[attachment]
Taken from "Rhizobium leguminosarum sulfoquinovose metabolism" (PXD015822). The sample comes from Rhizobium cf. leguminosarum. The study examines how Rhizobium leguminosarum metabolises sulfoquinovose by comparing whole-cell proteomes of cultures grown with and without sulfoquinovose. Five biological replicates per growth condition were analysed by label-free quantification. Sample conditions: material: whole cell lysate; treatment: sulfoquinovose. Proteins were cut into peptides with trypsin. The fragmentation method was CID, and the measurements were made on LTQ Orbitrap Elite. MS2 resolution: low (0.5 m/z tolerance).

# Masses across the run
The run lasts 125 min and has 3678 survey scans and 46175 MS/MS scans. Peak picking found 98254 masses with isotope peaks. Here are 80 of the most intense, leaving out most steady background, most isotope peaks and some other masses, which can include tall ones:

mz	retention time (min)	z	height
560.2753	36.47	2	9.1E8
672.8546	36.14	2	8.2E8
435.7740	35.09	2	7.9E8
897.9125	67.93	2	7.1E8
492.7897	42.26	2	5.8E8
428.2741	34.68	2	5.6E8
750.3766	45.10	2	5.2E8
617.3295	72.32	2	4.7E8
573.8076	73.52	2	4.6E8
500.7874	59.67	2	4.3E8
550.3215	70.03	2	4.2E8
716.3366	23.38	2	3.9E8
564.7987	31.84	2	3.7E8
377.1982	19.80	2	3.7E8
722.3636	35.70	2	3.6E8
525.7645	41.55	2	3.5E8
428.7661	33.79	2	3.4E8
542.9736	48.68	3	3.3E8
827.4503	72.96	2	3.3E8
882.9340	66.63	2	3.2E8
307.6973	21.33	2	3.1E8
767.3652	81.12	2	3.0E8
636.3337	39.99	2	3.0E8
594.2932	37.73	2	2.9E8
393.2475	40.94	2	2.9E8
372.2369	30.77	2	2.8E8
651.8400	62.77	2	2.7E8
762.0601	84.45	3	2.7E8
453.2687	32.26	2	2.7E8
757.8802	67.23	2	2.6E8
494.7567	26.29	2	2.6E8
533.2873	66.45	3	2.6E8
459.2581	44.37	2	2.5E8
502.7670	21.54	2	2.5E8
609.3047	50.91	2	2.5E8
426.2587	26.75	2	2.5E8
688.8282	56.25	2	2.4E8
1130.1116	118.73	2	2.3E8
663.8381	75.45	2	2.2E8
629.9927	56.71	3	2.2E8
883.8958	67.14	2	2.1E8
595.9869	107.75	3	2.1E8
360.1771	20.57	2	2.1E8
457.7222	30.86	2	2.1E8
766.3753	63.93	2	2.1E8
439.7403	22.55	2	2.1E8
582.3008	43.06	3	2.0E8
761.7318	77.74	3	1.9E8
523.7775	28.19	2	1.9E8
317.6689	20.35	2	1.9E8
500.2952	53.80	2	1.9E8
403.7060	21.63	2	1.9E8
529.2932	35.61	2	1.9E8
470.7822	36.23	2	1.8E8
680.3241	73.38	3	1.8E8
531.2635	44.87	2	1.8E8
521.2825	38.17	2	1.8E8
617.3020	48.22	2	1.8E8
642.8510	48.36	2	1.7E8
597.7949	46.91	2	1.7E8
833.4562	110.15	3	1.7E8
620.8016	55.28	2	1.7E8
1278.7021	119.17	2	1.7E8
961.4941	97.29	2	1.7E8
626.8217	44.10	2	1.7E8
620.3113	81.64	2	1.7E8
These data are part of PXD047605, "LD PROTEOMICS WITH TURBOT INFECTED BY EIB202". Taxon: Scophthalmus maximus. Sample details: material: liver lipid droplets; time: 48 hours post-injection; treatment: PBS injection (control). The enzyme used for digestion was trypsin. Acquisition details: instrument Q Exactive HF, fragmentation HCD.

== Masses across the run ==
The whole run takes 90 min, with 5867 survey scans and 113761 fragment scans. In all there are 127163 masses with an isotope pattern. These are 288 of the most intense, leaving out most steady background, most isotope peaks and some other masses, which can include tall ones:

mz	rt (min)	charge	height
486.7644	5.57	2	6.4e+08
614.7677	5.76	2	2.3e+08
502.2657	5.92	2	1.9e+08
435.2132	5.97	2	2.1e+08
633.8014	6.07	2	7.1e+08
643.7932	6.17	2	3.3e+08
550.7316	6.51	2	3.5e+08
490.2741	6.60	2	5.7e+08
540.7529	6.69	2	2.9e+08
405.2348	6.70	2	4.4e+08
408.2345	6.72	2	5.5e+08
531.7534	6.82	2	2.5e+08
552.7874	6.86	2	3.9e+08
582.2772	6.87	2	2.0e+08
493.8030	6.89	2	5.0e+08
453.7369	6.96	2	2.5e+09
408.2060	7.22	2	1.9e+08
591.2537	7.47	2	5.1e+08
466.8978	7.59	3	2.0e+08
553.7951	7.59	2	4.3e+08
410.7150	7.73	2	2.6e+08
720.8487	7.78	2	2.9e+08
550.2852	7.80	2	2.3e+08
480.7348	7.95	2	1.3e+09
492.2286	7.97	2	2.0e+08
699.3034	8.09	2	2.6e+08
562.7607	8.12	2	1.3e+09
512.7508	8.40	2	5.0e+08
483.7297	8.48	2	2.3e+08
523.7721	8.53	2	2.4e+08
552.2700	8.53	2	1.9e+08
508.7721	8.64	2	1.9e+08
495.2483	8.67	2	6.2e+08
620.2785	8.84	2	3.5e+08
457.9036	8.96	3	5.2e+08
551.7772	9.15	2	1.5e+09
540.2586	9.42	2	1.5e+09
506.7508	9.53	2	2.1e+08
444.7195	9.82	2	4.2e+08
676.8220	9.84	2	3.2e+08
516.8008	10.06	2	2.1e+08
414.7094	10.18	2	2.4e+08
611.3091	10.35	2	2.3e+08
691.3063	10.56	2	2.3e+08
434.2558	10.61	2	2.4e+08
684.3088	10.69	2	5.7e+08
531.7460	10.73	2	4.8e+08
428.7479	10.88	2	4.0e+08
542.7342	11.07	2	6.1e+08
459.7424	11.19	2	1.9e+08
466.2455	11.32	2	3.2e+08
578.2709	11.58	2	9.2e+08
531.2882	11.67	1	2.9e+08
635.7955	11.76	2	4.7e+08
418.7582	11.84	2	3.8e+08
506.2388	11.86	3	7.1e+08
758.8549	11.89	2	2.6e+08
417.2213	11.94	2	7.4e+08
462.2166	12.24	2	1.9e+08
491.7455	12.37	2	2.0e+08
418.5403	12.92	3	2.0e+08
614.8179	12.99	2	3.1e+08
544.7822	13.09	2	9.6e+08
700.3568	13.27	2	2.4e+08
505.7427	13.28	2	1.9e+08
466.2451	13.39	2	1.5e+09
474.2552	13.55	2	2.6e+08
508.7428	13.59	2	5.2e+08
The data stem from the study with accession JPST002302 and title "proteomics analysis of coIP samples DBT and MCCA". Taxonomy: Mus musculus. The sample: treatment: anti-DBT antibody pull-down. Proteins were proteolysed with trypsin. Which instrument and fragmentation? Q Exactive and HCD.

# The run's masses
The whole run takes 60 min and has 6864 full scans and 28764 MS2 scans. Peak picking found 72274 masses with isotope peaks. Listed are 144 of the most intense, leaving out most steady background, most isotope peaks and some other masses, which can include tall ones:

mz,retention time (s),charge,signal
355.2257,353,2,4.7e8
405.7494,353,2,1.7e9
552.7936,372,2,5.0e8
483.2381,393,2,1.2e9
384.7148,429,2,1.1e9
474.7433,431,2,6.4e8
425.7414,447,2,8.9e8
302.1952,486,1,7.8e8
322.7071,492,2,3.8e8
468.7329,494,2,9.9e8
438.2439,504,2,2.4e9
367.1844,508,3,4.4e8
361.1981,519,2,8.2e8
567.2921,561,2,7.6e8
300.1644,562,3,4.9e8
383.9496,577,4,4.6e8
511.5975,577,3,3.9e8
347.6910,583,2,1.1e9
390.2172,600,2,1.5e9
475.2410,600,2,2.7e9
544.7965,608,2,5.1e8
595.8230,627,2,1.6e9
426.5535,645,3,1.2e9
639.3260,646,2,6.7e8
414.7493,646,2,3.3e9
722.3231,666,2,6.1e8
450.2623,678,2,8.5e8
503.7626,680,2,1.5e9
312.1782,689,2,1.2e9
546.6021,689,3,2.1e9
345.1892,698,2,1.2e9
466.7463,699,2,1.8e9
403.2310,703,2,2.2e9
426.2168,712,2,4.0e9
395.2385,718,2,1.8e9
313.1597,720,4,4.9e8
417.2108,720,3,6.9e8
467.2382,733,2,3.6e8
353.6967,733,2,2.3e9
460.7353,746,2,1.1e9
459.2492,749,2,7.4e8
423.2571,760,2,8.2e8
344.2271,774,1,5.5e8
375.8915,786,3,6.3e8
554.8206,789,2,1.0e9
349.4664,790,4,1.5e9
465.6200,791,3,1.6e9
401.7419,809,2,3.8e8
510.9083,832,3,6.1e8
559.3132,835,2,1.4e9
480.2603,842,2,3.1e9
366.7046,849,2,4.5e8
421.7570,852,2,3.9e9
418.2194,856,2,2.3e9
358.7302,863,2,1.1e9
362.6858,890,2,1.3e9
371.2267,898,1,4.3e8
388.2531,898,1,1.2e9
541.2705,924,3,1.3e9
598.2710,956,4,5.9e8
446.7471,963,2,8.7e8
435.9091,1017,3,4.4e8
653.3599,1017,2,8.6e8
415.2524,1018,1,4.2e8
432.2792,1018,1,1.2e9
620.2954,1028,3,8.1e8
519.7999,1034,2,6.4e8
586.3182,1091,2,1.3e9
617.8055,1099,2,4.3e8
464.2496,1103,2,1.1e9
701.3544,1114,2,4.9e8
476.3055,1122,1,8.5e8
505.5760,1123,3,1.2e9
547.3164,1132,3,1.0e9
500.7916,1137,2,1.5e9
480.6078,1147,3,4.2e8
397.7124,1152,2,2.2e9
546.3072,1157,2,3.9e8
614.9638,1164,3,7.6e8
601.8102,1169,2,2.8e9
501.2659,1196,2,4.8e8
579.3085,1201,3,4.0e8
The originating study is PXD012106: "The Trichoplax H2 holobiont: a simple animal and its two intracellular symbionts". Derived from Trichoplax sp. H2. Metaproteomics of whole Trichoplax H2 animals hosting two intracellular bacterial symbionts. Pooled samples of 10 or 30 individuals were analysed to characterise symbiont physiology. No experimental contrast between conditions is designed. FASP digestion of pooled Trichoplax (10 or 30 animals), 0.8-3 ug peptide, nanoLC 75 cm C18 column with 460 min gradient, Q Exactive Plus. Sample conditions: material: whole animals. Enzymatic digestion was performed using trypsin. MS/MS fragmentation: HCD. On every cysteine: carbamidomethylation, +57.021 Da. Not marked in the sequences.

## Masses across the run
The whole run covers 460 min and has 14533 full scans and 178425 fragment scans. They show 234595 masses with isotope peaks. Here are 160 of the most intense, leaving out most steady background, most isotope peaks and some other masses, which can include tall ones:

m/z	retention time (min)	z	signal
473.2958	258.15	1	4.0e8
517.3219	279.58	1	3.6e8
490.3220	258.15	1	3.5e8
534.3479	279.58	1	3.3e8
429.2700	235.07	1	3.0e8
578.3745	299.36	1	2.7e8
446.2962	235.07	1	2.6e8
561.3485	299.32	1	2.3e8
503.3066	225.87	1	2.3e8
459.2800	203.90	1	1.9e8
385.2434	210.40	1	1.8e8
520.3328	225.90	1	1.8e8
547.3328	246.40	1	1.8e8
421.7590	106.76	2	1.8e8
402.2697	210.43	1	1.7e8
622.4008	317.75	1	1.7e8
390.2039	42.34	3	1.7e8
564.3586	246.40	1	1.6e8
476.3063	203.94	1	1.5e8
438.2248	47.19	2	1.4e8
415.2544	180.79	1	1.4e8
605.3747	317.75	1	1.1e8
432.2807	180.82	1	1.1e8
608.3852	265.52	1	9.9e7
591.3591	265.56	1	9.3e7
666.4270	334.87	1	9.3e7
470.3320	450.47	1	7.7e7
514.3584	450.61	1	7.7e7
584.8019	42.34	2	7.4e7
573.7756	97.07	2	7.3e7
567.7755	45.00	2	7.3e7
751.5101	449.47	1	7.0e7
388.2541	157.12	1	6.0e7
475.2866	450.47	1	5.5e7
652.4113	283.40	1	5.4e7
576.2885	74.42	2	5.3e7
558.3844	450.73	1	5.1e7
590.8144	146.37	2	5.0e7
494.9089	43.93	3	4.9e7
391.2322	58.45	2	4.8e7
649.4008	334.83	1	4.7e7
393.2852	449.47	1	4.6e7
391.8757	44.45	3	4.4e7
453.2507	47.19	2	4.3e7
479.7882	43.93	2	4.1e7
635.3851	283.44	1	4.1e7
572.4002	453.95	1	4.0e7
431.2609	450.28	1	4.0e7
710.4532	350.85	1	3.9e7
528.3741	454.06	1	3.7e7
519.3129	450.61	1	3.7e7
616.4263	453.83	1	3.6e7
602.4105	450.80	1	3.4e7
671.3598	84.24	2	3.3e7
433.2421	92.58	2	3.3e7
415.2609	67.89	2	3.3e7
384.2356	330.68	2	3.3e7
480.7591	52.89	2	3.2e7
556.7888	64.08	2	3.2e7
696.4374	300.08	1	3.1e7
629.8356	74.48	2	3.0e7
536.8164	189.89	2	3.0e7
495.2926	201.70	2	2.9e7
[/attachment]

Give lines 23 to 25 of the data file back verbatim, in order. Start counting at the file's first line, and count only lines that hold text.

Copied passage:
827.4503	72.96	2	3.3E8
882.9340	66.63	2	3.2E8
307.6973	21.33	2	3.1E8